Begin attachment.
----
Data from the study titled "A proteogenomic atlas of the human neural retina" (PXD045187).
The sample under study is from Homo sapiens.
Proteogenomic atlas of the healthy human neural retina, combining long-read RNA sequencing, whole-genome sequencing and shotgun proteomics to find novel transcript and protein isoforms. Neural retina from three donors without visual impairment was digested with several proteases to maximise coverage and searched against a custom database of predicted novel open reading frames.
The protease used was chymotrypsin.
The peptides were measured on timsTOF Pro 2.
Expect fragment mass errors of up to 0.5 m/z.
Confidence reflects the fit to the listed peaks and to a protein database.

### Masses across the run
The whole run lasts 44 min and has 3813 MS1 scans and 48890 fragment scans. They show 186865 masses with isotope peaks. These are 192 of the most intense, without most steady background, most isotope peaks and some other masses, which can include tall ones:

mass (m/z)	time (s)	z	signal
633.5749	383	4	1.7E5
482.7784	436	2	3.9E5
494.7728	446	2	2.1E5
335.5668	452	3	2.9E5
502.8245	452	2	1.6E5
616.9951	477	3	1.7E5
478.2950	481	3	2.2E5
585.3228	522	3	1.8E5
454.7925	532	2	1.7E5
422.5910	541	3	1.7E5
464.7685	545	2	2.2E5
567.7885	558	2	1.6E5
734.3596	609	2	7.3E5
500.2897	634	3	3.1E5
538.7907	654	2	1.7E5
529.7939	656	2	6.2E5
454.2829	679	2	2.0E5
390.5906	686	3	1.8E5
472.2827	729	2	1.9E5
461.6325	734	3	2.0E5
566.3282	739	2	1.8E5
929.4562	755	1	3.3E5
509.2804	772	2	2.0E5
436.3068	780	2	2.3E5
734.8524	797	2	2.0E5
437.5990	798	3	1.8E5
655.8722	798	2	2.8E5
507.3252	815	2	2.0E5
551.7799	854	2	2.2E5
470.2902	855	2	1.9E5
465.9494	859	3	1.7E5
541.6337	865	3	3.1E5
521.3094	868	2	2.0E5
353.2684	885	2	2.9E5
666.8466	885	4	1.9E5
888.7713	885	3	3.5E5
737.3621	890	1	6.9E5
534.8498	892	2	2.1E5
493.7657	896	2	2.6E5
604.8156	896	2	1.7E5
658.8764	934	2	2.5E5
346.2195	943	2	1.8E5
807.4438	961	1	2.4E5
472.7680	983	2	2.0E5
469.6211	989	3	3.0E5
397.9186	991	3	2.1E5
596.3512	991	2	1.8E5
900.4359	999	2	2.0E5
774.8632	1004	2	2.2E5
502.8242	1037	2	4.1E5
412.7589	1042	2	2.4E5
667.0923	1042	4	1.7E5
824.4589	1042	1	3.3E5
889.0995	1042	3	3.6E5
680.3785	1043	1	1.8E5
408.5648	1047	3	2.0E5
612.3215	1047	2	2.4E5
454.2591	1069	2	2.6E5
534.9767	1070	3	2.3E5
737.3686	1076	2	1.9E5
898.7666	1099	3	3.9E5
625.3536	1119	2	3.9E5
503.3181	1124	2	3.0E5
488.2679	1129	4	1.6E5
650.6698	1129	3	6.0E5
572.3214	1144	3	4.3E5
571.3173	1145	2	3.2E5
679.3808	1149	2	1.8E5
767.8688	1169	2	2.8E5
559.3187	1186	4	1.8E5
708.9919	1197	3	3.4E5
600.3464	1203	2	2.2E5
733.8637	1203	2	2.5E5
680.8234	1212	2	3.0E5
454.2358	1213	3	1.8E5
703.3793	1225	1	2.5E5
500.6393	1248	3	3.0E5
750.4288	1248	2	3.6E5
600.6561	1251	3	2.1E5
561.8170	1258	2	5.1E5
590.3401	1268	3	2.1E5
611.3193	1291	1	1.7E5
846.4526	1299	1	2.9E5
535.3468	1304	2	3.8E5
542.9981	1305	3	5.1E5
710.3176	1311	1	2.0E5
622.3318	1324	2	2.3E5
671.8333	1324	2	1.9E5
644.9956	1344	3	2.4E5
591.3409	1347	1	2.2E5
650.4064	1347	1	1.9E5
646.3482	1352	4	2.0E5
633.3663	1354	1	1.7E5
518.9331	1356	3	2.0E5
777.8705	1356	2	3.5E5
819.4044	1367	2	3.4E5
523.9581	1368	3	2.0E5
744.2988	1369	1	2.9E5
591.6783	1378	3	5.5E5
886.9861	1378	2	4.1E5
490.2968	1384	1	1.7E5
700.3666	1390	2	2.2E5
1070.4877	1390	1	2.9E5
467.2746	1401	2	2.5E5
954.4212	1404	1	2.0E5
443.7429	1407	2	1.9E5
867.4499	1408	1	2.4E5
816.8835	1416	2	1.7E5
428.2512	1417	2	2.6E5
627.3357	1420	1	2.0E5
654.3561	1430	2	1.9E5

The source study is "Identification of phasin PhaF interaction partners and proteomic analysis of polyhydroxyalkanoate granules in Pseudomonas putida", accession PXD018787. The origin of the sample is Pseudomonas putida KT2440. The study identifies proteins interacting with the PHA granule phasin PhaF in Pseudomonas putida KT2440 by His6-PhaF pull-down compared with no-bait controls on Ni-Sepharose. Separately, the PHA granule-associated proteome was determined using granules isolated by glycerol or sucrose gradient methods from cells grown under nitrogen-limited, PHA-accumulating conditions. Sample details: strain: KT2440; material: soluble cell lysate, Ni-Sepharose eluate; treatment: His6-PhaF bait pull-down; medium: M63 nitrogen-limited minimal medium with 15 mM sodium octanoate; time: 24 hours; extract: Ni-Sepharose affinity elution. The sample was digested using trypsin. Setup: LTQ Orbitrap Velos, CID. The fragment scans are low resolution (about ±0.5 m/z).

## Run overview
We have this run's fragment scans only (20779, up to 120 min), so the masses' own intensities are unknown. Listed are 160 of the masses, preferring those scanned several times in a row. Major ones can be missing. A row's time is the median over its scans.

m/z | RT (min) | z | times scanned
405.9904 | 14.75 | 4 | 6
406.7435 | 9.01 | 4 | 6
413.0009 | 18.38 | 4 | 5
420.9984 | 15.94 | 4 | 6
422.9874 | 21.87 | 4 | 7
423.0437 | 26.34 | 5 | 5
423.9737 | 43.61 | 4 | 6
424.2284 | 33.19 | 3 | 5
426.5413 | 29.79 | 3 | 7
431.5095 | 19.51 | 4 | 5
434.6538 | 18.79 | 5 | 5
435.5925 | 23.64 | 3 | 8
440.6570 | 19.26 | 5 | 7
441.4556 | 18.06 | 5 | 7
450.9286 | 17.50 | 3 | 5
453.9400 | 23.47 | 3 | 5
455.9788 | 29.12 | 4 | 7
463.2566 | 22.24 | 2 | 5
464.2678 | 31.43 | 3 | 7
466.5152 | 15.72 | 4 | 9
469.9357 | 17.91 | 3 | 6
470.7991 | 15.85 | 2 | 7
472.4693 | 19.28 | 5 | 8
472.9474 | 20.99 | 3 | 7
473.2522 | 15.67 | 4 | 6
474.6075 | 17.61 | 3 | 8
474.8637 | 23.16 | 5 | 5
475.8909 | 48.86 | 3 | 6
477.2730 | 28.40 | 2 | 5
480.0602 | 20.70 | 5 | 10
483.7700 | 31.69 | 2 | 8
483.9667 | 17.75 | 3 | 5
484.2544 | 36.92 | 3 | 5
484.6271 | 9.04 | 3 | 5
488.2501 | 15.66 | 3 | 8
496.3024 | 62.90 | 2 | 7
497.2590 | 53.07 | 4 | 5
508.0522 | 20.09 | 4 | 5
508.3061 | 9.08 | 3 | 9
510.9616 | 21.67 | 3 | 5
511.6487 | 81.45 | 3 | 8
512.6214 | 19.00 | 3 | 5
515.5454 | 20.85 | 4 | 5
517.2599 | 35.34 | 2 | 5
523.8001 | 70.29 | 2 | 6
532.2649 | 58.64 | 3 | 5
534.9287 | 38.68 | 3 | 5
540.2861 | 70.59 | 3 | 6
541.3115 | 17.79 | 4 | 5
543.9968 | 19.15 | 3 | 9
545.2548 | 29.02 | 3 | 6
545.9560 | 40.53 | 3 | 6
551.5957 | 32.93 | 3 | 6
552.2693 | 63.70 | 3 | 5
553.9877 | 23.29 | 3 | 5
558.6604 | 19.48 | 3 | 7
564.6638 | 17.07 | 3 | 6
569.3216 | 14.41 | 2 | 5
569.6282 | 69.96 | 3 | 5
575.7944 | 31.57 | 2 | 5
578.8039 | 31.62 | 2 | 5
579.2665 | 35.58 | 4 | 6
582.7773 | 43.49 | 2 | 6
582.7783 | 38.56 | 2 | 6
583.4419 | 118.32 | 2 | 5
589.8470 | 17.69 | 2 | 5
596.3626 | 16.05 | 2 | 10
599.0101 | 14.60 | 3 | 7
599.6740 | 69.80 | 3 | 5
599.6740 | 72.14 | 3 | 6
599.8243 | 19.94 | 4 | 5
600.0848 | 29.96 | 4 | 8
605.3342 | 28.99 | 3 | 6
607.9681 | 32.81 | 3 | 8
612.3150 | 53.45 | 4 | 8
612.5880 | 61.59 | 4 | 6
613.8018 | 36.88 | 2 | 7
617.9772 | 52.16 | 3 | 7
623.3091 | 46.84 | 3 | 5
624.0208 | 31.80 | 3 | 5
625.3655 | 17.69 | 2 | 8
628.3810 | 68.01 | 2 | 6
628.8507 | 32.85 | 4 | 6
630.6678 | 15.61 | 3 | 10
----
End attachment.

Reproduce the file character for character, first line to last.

Data from the study titled "A proteogenomic atlas of the human neural retina" (PXD045187).
The sample under study is from Homo sapiens.
Proteogenomic atlas of the healthy human neural retina, combining long-read RNA sequencing, whole-genome sequencing and shotgun proteomics to find novel transcript and protein isoforms. Neural retina from three donors without visual impairment was digested with several proteases to maximise coverage and searched against a custom database of predicted novel open reading frames.
The protease used was chymotrypsin.
The peptides were measured on timsTOF Pro 2.
Expect fragment mass errors of up to 0.5 m/z.
Confidence reflects the fit to the listed peaks and to a protein database.

### Masses across the run
The whole run lasts 44 min and has 3813 MS1 scans and 48890 fragment scans. They show 186865 masses with isotope peaks. These are 192 of the most intense, without most steady background, most isotope peaks and some other masses, which can include tall ones:

mass (m/z)	time (s)	z	signal
633.5749	383	4	1.7E5
482.7784	436	2	3.9E5
494.7728	446	2	2.1E5
335.5668	452	3	2.9E5
502.8245	452	2	1.6E5
616.9951	477	3	1.7E5
478.2950	481	3	2.2E5
585.3228	522	3	1.8E5
454.7925	532	2	1.7E5
422.5910	541	3	1.7E5
464.7685	545	2	2.2E5
567.7885	558	2	1.6E5
734.3596	609	2	7.3E5
500.2897	634	3	3.1E5
538.7907	654	2	1.7E5
529.7939	656	2	6.2E5
454.2829	679	2	2.0E5
390.5906	686	3	1.8E5
472.2827	729	2	1.9E5
461.6325	734	3	2.0E5
566.3282	739	2	1.8E5
929.4562	755	1	3.3E5
509.2804	772	2	2.0E5
436.3068	780	2	2.3E5
734.8524	797	2	2.0E5
437.5990	798	3	1.8E5
655.8722	798	2	2.8E5
507.3252	815	2	2.0E5
551.7799	854	2	2.2E5
470.2902	855	2	1.9E5
465.9494	859	3	1.7E5
541.6337	865	3	3.1E5
521.3094	868	2	2.0E5
353.2684	885	2	2.9E5
666.8466	885	4	1.9E5
888.7713	885	3	3.5E5
737.3621	890	1	6.9E5
534.8498	892	2	2.1E5
493.7657	896	2	2.6E5
604.8156	896	2	1.7E5
658.8764	934	2	2.5E5
346.2195	943	2	1.8E5
807.4438	961	1	2.4E5
472.7680	983	2	2.0E5
469.6211	989	3	3.0E5
397.9186	991	3	2.1E5
596.3512	991	2	1.8E5
900.4359	999	2	2.0E5
774.8632	1004	2	2.2E5
502.8242	1037	2	4.1E5
412.7589	1042	2	2.4E5
667.0923	1042	4	1.7E5
824.4589	1042	1	3.3E5
889.0995	1042	3	3.6E5
680.3785	1043	1	1.8E5
408.5648	1047	3	2.0E5
612.3215	1047	2	2.4E5
454.2591	1069	2	2.6E5
534.9767	1070	3	2.3E5
737.3686	1076	2	1.9E5
898.7666	1099	3	3.9E5
625.3536	1119	2	3.9E5
503.3181	1124	2	3.0E5
488.2679	1129	4	1.6E5
650.6698	1129	3	6.0E5
572.3214	1144	3	4.3E5
571.3173	1145	2	3.2E5
679.3808	1149	2	1.8E5
767.8688	1169	2	2.8E5
559.3187	1186	4	1.8E5
708.9919	1197	3	3.4E5
600.3464	1203	2	2.2E5
733.8637	1203	2	2.5E5
680.8234	1212	2	3.0E5
454.2358	1213	3	1.8E5
703.3793	1225	1	2.5E5
500.6393	1248	3	3.0E5
750.4288	1248	2	3.6E5
600.6561	1251	3	2.1E5
561.8170	1258	2	5.1E5
590.3401	1268	3	2.1E5
611.3193	1291	1	1.7E5
846.4526	1299	1	2.9E5
535.3468	1304	2	3.8E5
542.9981	1305	3	5.1E5
710.3176	1311	1	2.0E5
622.3318	1324	2	2.3E5
671.8333	1324	2	1.9E5
644.9956	1344	3	2.4E5
591.3409	1347	1	2.2E5
650.4064	1347	1	1.9E5
646.3482	1352	4	2.0E5
633.3663	1354	1	1.7E5
518.9331	1356	3	2.0E5
777.8705	1356	2	3.5E5
819.4044	1367	2	3.4E5
523.9581	1368	3	2.0E5
744.2988	1369	1	2.9E5
591.6783	1378	3	5.5E5
886.9861	1378	2	4.1E5
490.2968	1384	1	1.7E5
700.3666	1390	2	2.2E5
1070.4877	1390	1	2.9E5
467.2746	1401	2	2.5E5
954.4212	1404	1	2.0E5
443.7429	1407	2	1.9E5
867.4499	1408	1	2.4E5
816.8835	1416	2	1.7E5
428.2512	1417	2	2.6E5
627.3357	1420	1	2.0E5
654.3561	1430	2	1.9E5

The source study is "Identification of phasin PhaF interaction partners and proteomic analysis of polyhydroxyalkanoate granules in Pseudomonas putida", accession PXD018787. The origin of the sample is Pseudomonas putida KT2440. The study identifies proteins interacting with the PHA granule phasin PhaF in Pseudomonas putida KT2440 by His6-PhaF pull-down compared with no-bait controls on Ni-Sepharose. Separately, the PHA granule-associated proteome was determined using granules isolated by glycerol or sucrose gradient methods from cells grown under nitrogen-limited, PHA-accumulating conditions. Sample details: strain: KT2440; material: soluble cell lysate, Ni-Sepharose eluate; treatment: His6-PhaF bait pull-down; medium: M63 nitrogen-limited minimal medium with 15 mM sodium octanoate; time: 24 hours; extract: Ni-Sepharose affinity elution. The sample was digested using trypsin. Setup: LTQ Orbitrap Velos, CID. The fragment scans are low resolution (about ±0.5 m/z).

## Run overview
We have this run's fragment scans only (20779, up to 120 min), so the masses' own intensities are unknown. Listed are 160 of the masses, preferring those scanned several times in a row. Major ones can be missing. A row's time is the median over its scans.

m/z | RT (min) | z | times scanned
405.9904 | 14.75 | 4 | 6
406.7435 | 9.01 | 4 | 6
413.0009 | 18.38 | 4 | 5
420.9984 | 15.94 | 4 | 6
422.9874 | 21.87 | 4 | 7
423.0437 | 26.34 | 5 | 5
423.9737 | 43.61 | 4 | 6
424.2284 | 33.19 | 3 | 5
426.5413 | 29.79 | 3 | 7
431.5095 | 19.51 | 4 | 5
434.6538 | 18.79 | 5 | 5
435.5925 | 23.64 | 3 | 8
440.6570 | 19.26 | 5 | 7
441.4556 | 18.06 | 5 | 7
450.9286 | 17.50 | 3 | 5
453.9400 | 23.47 | 3 | 5
455.9788 | 29.12 | 4 | 7
463.2566 | 22.24 | 2 | 5
464.2678 | 31.43 | 3 | 7
466.5152 | 15.72 | 4 | 9
469.9357 | 17.91 | 3 | 6
470.7991 | 15.85 | 2 | 7
472.4693 | 19.28 | 5 | 8
472.9474 | 20.99 | 3 | 7
473.2522 | 15.67 | 4 | 6
474.6075 | 17.61 | 3 | 8
474.8637 | 23.16 | 5 | 5
475.8909 | 48.86 | 3 | 6
477.2730 | 28.40 | 2 | 5
480.0602 | 20.70 | 5 | 10
483.7700 | 31.69 | 2 | 8
483.9667 | 17.75 | 3 | 5
484.2544 | 36.92 | 3 | 5
484.6271 | 9.04 | 3 | 5
488.2501 | 15.66 | 3 | 8
496.3024 | 62.90 | 2 | 7
497.2590 | 53.07 | 4 | 5
508.0522 | 20.09 | 4 | 5
508.3061 | 9.08 | 3 | 9
510.9616 | 21.67 | 3 | 5
511.6487 | 81.45 | 3 | 8
512.6214 | 19.00 | 3 | 5
515.5454 | 20.85 | 4 | 5
517.2599 | 35.34 | 2 | 5
523.8001 | 70.29 | 2 | 6
532.2649 | 58.64 | 3 | 5
534.9287 | 38.68 | 3 | 5
540.2861 | 70.59 | 3 | 6
541.3115 | 17.79 | 4 | 5
543.9968 | 19.15 | 3 | 9
545.2548 | 29.02 | 3 | 6
545.9560 | 40.53 | 3 | 6
551.5957 | 32.93 | 3 | 6
552.2693 | 63.70 | 3 | 5
553.9877 | 23.29 | 3 | 5
558.6604 | 19.48 | 3 | 7
564.6638 | 17.07 | 3 | 6
569.3216 | 14.41 | 2 | 5
569.6282 | 69.96 | 3 | 5
575.7944 | 31.57 | 2 | 5
578.8039 | 31.62 | 2 | 5
579.2665 | 35.58 | 4 | 6
582.7773 | 43.49 | 2 | 6
582.7783 | 38.56 | 2 | 6
583.4419 | 118.32 | 2 | 5
589.8470 | 17.69 | 2 | 5
596.3626 | 16.05 | 2 | 10
599.0101 | 14.60 | 3 | 7
599.6740 | 69.80 | 3 | 5
599.6740 | 72.14 | 3 | 6
599.8243 | 19.94 | 4 | 5
600.0848 | 29.96 | 4 | 8
605.3342 | 28.99 | 3 | 6
607.9681 | 32.81 | 3 | 8
612.3150 | 53.45 | 4 | 8
612.5880 | 61.59 | 4 | 6
613.8018 | 36.88 | 2 | 7
617.9772 | 52.16 | 3 | 7
623.3091 | 46.84 | 3 | 5
624.0208 | 31.80 | 3 | 5
625.3655 | 17.69 | 2 | 8
628.3810 | 68.01 | 2 | 6
628.8507 | 32.85 | 4 | 6
630.6678 | 15.61 | 3 | 10